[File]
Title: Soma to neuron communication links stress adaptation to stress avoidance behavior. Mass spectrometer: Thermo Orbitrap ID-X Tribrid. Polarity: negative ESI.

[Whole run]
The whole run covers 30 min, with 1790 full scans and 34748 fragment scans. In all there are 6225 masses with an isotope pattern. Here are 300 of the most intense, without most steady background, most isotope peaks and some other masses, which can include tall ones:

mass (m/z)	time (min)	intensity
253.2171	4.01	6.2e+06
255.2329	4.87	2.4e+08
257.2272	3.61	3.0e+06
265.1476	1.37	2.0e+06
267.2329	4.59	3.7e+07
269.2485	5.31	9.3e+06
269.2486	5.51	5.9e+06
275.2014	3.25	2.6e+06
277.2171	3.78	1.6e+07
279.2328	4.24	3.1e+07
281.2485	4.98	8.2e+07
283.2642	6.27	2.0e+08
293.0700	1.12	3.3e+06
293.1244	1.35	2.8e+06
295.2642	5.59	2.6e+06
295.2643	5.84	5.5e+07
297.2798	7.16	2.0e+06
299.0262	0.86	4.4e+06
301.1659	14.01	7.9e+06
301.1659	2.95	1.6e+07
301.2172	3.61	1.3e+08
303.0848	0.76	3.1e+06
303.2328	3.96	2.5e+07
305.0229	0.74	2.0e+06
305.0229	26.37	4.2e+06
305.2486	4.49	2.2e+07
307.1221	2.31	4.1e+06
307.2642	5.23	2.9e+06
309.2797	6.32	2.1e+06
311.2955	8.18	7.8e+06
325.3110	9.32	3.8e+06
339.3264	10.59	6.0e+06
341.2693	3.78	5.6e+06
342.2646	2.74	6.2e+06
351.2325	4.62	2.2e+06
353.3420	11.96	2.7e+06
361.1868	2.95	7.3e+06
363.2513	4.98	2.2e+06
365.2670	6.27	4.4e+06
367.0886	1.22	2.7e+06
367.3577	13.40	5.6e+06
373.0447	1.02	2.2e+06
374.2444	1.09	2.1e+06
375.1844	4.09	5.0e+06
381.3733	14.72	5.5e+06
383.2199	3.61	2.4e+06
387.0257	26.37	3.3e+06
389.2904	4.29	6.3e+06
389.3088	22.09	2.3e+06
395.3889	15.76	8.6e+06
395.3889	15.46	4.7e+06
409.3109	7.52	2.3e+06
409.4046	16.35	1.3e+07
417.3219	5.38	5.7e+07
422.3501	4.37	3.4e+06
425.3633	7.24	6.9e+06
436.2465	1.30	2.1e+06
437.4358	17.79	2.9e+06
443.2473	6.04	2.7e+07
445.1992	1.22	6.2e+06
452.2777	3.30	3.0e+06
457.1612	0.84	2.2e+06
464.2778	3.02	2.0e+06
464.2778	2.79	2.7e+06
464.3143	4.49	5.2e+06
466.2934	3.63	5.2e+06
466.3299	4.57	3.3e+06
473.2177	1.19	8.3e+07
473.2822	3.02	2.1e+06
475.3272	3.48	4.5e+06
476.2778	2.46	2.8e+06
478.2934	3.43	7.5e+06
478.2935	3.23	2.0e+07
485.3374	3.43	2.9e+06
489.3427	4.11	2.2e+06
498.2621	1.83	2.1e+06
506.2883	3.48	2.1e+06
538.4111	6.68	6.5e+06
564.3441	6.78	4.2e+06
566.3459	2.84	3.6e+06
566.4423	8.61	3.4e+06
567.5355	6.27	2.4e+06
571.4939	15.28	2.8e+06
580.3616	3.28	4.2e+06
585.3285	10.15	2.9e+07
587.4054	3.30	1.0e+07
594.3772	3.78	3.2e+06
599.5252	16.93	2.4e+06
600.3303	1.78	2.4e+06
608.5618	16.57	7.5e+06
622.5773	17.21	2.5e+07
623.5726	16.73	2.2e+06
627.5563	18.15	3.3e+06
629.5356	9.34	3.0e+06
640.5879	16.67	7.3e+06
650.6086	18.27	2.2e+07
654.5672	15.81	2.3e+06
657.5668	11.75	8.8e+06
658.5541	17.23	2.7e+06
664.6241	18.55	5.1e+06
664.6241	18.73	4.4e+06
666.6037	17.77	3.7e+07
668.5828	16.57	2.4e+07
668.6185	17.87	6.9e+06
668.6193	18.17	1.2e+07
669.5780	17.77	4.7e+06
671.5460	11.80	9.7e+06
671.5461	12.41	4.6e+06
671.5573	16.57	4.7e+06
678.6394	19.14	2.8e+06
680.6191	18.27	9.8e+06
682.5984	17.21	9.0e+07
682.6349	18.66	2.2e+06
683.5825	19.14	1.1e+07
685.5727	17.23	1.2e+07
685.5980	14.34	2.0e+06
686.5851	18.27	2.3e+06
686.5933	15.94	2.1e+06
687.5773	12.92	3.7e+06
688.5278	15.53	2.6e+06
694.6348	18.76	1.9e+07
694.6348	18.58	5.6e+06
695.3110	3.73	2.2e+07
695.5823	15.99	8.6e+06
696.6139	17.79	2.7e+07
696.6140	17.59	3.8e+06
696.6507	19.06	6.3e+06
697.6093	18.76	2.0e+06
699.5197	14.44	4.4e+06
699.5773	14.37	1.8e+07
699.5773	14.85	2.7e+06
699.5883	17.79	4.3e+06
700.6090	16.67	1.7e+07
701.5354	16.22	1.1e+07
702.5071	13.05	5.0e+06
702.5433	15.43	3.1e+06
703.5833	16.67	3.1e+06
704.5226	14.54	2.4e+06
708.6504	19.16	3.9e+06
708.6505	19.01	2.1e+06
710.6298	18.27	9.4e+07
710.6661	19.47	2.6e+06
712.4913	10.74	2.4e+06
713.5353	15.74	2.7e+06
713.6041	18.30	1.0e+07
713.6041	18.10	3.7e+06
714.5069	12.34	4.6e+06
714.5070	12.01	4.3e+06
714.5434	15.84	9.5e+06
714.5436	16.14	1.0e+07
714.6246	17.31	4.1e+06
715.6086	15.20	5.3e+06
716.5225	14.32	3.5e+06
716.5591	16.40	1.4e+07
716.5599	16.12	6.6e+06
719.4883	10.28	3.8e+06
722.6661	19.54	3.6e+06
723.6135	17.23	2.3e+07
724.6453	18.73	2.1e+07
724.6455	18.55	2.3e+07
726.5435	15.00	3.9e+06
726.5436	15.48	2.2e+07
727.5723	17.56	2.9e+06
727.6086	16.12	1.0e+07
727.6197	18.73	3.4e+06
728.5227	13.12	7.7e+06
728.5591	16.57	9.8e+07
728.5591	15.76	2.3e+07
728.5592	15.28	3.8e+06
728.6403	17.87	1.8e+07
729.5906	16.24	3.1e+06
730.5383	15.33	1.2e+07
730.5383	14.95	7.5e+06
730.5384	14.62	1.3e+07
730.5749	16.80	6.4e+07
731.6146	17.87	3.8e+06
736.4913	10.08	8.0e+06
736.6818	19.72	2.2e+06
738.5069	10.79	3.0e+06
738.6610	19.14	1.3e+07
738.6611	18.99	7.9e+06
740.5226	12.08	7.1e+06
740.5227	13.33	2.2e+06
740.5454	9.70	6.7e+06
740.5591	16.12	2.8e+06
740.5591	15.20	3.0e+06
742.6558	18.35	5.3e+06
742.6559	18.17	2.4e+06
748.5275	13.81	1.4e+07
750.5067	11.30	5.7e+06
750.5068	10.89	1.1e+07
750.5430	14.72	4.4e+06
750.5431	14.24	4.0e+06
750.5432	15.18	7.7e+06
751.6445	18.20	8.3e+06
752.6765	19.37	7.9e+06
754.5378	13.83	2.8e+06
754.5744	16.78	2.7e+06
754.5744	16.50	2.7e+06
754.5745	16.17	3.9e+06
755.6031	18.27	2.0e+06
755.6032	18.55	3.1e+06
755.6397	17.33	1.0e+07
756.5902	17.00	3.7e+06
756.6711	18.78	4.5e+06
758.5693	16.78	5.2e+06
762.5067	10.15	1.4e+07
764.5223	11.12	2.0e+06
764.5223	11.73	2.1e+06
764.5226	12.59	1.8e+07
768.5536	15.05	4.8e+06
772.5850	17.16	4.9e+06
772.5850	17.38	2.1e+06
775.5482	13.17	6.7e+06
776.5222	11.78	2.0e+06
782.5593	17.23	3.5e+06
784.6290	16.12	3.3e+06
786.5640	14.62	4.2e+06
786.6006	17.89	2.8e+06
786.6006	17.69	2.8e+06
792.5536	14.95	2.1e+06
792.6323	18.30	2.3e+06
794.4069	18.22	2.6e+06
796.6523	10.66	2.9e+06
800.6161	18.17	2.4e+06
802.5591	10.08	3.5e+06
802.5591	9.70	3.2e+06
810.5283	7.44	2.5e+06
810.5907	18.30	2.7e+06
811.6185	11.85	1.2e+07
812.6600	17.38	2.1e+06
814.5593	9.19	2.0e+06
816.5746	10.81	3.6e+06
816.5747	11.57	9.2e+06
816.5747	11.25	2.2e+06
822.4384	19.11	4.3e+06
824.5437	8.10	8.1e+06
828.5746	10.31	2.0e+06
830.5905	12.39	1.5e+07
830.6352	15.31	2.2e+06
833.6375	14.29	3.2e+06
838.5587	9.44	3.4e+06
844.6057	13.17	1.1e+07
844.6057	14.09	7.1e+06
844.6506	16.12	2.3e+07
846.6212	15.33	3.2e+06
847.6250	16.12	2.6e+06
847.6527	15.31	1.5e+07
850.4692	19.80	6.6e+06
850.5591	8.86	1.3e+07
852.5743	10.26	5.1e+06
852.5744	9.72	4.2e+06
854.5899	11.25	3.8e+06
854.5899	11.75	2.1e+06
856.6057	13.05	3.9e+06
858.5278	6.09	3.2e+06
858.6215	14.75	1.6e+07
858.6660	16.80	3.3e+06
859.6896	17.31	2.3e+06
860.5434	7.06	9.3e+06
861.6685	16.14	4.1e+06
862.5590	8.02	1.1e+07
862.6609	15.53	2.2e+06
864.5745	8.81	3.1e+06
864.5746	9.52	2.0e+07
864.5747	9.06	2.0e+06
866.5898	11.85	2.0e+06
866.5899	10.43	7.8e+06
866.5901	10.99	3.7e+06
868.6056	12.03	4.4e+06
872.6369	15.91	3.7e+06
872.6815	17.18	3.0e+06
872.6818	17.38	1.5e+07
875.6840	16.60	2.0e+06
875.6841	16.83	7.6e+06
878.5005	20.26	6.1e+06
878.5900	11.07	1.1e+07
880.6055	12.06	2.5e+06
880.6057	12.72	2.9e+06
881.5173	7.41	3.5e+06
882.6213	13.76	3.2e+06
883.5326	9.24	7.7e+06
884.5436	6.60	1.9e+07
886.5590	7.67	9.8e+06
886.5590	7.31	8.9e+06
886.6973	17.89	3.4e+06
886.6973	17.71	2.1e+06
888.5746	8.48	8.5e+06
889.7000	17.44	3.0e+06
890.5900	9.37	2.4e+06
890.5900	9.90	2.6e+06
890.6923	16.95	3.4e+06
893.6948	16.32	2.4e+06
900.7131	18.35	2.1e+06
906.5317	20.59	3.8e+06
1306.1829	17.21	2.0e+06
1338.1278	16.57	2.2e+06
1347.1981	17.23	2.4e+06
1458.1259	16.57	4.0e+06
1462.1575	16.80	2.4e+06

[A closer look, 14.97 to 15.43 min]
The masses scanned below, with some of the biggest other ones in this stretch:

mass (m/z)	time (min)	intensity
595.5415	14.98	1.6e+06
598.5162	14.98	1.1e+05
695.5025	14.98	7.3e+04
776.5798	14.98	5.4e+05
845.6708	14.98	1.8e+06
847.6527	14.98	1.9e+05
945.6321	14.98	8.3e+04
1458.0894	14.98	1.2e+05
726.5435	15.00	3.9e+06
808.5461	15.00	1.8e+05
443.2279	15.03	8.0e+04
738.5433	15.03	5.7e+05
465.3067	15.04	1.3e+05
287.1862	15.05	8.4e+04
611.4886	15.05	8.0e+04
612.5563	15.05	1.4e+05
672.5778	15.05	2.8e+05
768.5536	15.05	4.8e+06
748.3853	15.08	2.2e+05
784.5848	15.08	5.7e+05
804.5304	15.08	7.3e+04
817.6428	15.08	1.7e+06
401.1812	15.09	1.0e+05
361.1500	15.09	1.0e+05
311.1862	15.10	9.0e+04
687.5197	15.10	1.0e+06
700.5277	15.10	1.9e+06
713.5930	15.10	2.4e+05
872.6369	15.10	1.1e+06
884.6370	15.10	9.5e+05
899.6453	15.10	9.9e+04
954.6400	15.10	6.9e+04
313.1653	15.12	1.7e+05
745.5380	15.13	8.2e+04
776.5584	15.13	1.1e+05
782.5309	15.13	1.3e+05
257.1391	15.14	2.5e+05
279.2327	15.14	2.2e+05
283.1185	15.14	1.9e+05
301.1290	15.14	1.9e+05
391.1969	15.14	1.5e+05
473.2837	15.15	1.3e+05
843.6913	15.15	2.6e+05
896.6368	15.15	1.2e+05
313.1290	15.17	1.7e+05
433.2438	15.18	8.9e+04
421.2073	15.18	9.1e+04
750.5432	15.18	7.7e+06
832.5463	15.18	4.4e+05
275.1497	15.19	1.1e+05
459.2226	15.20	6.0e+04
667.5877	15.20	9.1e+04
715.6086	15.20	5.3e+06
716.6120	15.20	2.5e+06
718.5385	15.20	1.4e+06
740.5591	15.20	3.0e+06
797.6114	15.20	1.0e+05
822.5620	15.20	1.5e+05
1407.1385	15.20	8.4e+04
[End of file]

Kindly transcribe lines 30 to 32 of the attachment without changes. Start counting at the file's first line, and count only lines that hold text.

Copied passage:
305.2486	4.49	2.2e+07
307.1221	2.31	4.1e+06
307.2642	5.23	2.9e+06